There are specific tools in Photoshop that are staples in most projects, and one of those is the Brush Tool. You can use this tool to paint colors onto the canvas, and with other tools and functions, such as while masking. Knowing how to use the Brush Tool properly is essential for anyone who plans to use Photoshop regularly. Here’s a quick glance at how the tool works at a basic level:
To access the Brush Tool in Photoshop, press B on your keyboard. Right-click on your canvas to open the Brush Tip Preset window to choose the desired brush type, feather, and brush hardness. To begin painting with your active foreground color, simply click and drag over your canvas to paint.
Now the Brush Tool has many functions and settings that affect how the tool works on the canvas, and understanding these helps you use the tool to its full potential. While painting with the brush tool is relatively simple, I will show you the various types of brush tools that Photoshop offers, but you aren’t likely to use them as often.
Then we’ll get into the relevant settings to get the most out of the tool. You will also learn how to customize the tool and import brushes into Photoshop, along with an excellent site for free brushes.
How To Access The Brush Tool
To access the Brush Tool in Photoshop, select the Brush Tool icon from the Toolbar. You can also press B to access the tool.
If you can’t see the Brush Tool icon on the toolbar, it may be because you previously selected another tool from the group, so look out for icons for the Pencil Tool, Color Replacement Tool, or the Mixer Brush Tool.
Once you select the tool, you can start painting immediately or adjust the settings to change how the tool behaves.
How To Paint With The Brush Tool
If you are ready to use the Brush Tool immediately, you can start without changing settings. However, there are a few things you do need to check or change before painting. First is the color that the brush will paint.
Once you’ve selected the tool, the brush paints whatever foreground color is selected. To check or change the foreground color, look for the color blocks in the Toolbar. The color block in front is the foreground color, and the one at the back is the background color.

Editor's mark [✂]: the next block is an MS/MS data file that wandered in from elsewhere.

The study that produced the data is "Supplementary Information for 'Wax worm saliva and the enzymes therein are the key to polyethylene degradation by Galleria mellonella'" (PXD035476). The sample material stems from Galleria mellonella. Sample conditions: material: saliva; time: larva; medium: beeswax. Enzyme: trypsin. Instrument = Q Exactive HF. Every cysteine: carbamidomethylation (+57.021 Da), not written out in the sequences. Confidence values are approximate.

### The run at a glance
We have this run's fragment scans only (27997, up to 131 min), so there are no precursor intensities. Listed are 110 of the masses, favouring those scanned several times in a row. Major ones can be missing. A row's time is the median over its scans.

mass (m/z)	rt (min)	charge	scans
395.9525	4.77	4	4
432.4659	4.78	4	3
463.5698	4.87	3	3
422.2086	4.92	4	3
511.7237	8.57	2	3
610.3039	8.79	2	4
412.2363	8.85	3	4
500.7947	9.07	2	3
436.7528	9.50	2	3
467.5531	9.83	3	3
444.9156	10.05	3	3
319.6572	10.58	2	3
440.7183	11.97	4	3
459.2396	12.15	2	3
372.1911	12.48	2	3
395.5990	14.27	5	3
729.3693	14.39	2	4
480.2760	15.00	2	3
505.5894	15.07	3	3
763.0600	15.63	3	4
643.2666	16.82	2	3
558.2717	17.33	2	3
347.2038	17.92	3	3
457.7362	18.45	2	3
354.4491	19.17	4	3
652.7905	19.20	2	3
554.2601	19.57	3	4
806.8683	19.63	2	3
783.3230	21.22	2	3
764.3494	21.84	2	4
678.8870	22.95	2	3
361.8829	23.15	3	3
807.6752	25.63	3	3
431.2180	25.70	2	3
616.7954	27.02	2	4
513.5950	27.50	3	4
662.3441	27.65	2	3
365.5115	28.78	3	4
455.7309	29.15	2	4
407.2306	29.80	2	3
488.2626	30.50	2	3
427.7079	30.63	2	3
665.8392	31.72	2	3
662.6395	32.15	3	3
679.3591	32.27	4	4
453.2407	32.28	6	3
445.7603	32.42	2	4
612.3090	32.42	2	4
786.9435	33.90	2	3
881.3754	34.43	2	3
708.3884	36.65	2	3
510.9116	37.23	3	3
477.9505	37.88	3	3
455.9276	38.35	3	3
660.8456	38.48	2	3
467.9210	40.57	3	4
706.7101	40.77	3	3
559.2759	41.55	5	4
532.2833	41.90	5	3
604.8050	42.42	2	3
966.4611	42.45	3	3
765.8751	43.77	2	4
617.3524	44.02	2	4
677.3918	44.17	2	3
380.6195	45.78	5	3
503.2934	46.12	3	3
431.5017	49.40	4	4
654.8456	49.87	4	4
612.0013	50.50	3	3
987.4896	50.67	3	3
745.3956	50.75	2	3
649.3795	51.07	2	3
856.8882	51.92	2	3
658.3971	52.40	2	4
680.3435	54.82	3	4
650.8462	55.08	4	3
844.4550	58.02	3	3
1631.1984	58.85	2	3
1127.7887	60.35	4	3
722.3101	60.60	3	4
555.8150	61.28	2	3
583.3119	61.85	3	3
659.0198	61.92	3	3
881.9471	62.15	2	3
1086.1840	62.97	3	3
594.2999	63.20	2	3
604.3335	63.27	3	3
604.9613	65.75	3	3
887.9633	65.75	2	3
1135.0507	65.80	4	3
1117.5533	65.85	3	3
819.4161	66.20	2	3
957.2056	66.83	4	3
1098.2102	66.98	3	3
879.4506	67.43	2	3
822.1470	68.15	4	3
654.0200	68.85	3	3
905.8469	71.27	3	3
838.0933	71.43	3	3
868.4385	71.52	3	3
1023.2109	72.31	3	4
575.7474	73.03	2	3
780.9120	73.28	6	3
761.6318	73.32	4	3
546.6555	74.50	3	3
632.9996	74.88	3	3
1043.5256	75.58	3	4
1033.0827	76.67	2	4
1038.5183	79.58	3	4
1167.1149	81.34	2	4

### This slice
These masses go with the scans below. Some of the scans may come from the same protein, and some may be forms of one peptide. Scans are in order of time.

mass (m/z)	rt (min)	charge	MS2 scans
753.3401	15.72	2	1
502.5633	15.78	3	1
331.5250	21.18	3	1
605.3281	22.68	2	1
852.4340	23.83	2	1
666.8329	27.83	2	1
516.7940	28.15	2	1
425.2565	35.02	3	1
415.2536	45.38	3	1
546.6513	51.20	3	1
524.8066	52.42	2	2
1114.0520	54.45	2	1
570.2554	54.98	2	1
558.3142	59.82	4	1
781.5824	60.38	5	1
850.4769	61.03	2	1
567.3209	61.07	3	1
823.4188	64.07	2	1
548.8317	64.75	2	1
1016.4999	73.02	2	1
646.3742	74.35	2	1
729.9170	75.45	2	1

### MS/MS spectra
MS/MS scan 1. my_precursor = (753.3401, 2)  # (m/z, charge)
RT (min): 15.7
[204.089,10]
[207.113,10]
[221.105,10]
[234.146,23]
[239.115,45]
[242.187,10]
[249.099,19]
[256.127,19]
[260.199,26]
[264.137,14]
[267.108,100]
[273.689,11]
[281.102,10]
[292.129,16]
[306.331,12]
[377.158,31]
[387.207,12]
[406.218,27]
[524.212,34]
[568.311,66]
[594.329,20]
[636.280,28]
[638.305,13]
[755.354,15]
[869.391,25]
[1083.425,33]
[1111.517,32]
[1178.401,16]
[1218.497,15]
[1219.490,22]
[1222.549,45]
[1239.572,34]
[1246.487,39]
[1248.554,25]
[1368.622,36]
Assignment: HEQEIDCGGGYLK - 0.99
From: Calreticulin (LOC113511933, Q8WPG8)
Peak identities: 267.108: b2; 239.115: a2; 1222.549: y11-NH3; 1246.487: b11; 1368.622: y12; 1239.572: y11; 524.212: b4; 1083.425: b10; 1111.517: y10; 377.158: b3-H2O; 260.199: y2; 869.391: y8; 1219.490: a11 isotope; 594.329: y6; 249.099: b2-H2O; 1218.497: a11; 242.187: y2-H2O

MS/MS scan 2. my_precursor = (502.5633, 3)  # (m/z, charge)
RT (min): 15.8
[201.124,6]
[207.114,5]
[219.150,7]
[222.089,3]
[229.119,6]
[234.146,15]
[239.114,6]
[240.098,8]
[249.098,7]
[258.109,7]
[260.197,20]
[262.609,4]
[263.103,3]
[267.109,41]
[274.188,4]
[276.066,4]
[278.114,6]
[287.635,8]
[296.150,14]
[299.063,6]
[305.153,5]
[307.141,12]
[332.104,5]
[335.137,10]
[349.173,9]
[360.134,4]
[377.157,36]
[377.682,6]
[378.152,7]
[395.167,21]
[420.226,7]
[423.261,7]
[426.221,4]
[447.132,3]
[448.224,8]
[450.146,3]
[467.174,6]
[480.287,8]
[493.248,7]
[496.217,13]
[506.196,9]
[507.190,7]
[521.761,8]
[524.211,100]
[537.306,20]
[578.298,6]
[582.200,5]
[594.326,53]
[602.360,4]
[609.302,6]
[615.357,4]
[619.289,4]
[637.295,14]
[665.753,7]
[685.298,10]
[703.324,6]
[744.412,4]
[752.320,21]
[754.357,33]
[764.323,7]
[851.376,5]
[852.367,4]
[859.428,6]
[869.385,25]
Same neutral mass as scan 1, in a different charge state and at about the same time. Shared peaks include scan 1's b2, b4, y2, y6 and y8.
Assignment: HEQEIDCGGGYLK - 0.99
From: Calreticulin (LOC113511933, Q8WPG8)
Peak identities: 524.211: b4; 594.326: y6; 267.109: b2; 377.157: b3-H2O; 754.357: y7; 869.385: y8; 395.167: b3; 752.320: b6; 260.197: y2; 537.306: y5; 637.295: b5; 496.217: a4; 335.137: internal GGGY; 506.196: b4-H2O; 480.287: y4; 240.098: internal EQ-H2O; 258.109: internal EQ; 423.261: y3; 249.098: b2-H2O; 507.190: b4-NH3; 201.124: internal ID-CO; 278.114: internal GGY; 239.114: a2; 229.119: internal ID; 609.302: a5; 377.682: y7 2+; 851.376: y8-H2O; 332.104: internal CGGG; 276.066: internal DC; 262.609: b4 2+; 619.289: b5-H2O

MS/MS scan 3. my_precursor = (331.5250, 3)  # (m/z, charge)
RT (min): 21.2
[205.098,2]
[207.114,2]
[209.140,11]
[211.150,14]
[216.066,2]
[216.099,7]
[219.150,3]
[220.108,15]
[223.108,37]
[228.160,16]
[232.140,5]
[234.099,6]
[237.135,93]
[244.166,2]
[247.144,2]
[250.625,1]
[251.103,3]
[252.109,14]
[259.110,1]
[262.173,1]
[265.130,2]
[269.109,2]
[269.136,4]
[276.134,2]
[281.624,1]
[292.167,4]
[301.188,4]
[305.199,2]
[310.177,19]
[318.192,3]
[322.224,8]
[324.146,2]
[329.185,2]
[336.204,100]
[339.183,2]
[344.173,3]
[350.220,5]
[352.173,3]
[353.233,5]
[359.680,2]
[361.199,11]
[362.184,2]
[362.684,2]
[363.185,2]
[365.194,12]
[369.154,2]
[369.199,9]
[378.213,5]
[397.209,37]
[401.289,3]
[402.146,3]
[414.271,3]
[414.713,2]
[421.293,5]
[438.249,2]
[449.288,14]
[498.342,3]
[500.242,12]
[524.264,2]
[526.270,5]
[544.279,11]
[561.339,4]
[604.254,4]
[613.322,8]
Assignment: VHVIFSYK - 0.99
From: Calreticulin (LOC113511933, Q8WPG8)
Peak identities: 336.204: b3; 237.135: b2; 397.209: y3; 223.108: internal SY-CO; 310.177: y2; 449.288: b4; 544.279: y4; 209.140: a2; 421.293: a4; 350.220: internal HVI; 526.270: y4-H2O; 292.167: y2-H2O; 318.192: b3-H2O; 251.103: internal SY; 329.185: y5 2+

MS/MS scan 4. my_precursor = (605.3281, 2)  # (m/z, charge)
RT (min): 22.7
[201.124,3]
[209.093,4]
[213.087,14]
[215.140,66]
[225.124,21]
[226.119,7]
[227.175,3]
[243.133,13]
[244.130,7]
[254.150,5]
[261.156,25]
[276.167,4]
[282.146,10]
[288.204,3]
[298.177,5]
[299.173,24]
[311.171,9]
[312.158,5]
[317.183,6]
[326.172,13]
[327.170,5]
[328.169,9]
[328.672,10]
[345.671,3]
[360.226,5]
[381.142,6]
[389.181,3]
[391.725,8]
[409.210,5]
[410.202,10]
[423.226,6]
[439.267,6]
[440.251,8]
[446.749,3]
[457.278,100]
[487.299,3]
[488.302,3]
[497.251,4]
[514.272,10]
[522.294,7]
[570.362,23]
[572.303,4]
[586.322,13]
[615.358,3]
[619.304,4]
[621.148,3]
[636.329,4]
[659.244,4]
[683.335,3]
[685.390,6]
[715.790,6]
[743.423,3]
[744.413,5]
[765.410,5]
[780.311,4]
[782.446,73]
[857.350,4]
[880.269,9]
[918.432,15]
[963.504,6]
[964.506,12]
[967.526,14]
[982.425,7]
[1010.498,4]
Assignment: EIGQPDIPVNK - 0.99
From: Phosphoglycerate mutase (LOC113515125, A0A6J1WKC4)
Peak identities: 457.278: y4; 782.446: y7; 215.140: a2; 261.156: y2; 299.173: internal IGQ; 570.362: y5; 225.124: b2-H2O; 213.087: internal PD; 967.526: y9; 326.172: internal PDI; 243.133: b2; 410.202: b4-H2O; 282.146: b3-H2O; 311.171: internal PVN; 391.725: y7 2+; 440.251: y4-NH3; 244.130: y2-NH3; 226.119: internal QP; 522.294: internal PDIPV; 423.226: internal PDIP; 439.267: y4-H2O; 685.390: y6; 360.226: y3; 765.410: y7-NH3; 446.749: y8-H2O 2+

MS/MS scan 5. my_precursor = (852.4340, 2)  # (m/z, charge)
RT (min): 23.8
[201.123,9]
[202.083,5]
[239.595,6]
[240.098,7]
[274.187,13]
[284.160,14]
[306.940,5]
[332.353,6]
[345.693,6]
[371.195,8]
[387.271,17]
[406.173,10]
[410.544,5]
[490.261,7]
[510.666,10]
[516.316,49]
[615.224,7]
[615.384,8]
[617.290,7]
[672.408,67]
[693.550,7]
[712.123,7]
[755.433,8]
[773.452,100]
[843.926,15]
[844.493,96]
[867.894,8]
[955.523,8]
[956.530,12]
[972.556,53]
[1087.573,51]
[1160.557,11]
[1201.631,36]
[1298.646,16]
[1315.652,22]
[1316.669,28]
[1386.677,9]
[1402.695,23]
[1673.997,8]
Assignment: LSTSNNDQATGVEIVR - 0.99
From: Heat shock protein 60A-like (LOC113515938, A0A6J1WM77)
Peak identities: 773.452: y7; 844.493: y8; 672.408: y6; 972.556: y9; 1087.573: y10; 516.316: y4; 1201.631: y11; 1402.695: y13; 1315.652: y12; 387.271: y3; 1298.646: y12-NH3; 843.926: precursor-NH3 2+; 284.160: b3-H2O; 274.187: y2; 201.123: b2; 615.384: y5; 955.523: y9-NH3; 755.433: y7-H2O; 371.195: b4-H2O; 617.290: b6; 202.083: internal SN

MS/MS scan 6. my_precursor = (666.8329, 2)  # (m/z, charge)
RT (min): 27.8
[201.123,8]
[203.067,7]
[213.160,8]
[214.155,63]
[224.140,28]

To change the foreground color, double-click on the color block to open the Color Picker dialogue box. In the Color Picker, select the color you want to use by choosing it from the Color panel or providing the Hex code, RGB, CMYK, HSB, or LAB numbers.
Once you select the color, click OK. Then adjust the brush size by opening the Brush Preset Picker from the Options bar and moving the slider left or right or adding a pixel value into the box. You can also decrease the brush size by pressing [ or increase the size by pressing ].
Then make sure you have your desired brush selected, choosing from the options in the same panel where you change the brush size. There are several brush groups you can choose from, including default brushes from Photoshop, any brushes you make yourself, and imported brushes which I will explain later.
Open a group and choose the brush you want to use. I will open the General Brushes group by pressing the arrow and then choose the Hard Round brush. A blue block indicates the brush you select.
Now that you’ve selected the brush color, size, and type — I will show you the more complex settings later — you can start painting on your canvas. To paint using the Brush Tool, click and drag the brush on the canvas to draw what you wish. Every line you create is a brush stroke.
Types Of Brush Tools In Photoshop
The Brush Tool explained above isn’t the only brush-type tool you can use in Photoshop; there are three other types of brush-type tools. While the method of using the tools is the same, the outcomes are different.
1. Brush Tool
The Brush Tool is the most commonly used tool in the group, and you can use it to paint lines and shapes on the canvas or image. The brush tool is also used on layer masks to add to the mask or remove from the mask.
You can use the Brush Tool, as explained in the section above. However, if you’d like to use the tool along with the layer mask, the process is primarily the same, with a few differences. For instance, if you are given the following design as a JPEG and want to paint out the background using a layer mask, you can do so with the Brush Tool.
First, add a layer mask by clicking the Add Layer Mask icon at the bottom of the Layers panel.
Then select the Brush Tool (B), and change the foreground color to black. When using the Brush Tool to alter a layer mask, remember that painting with black hides the sections of the layer, and white reveals the sections of the layer.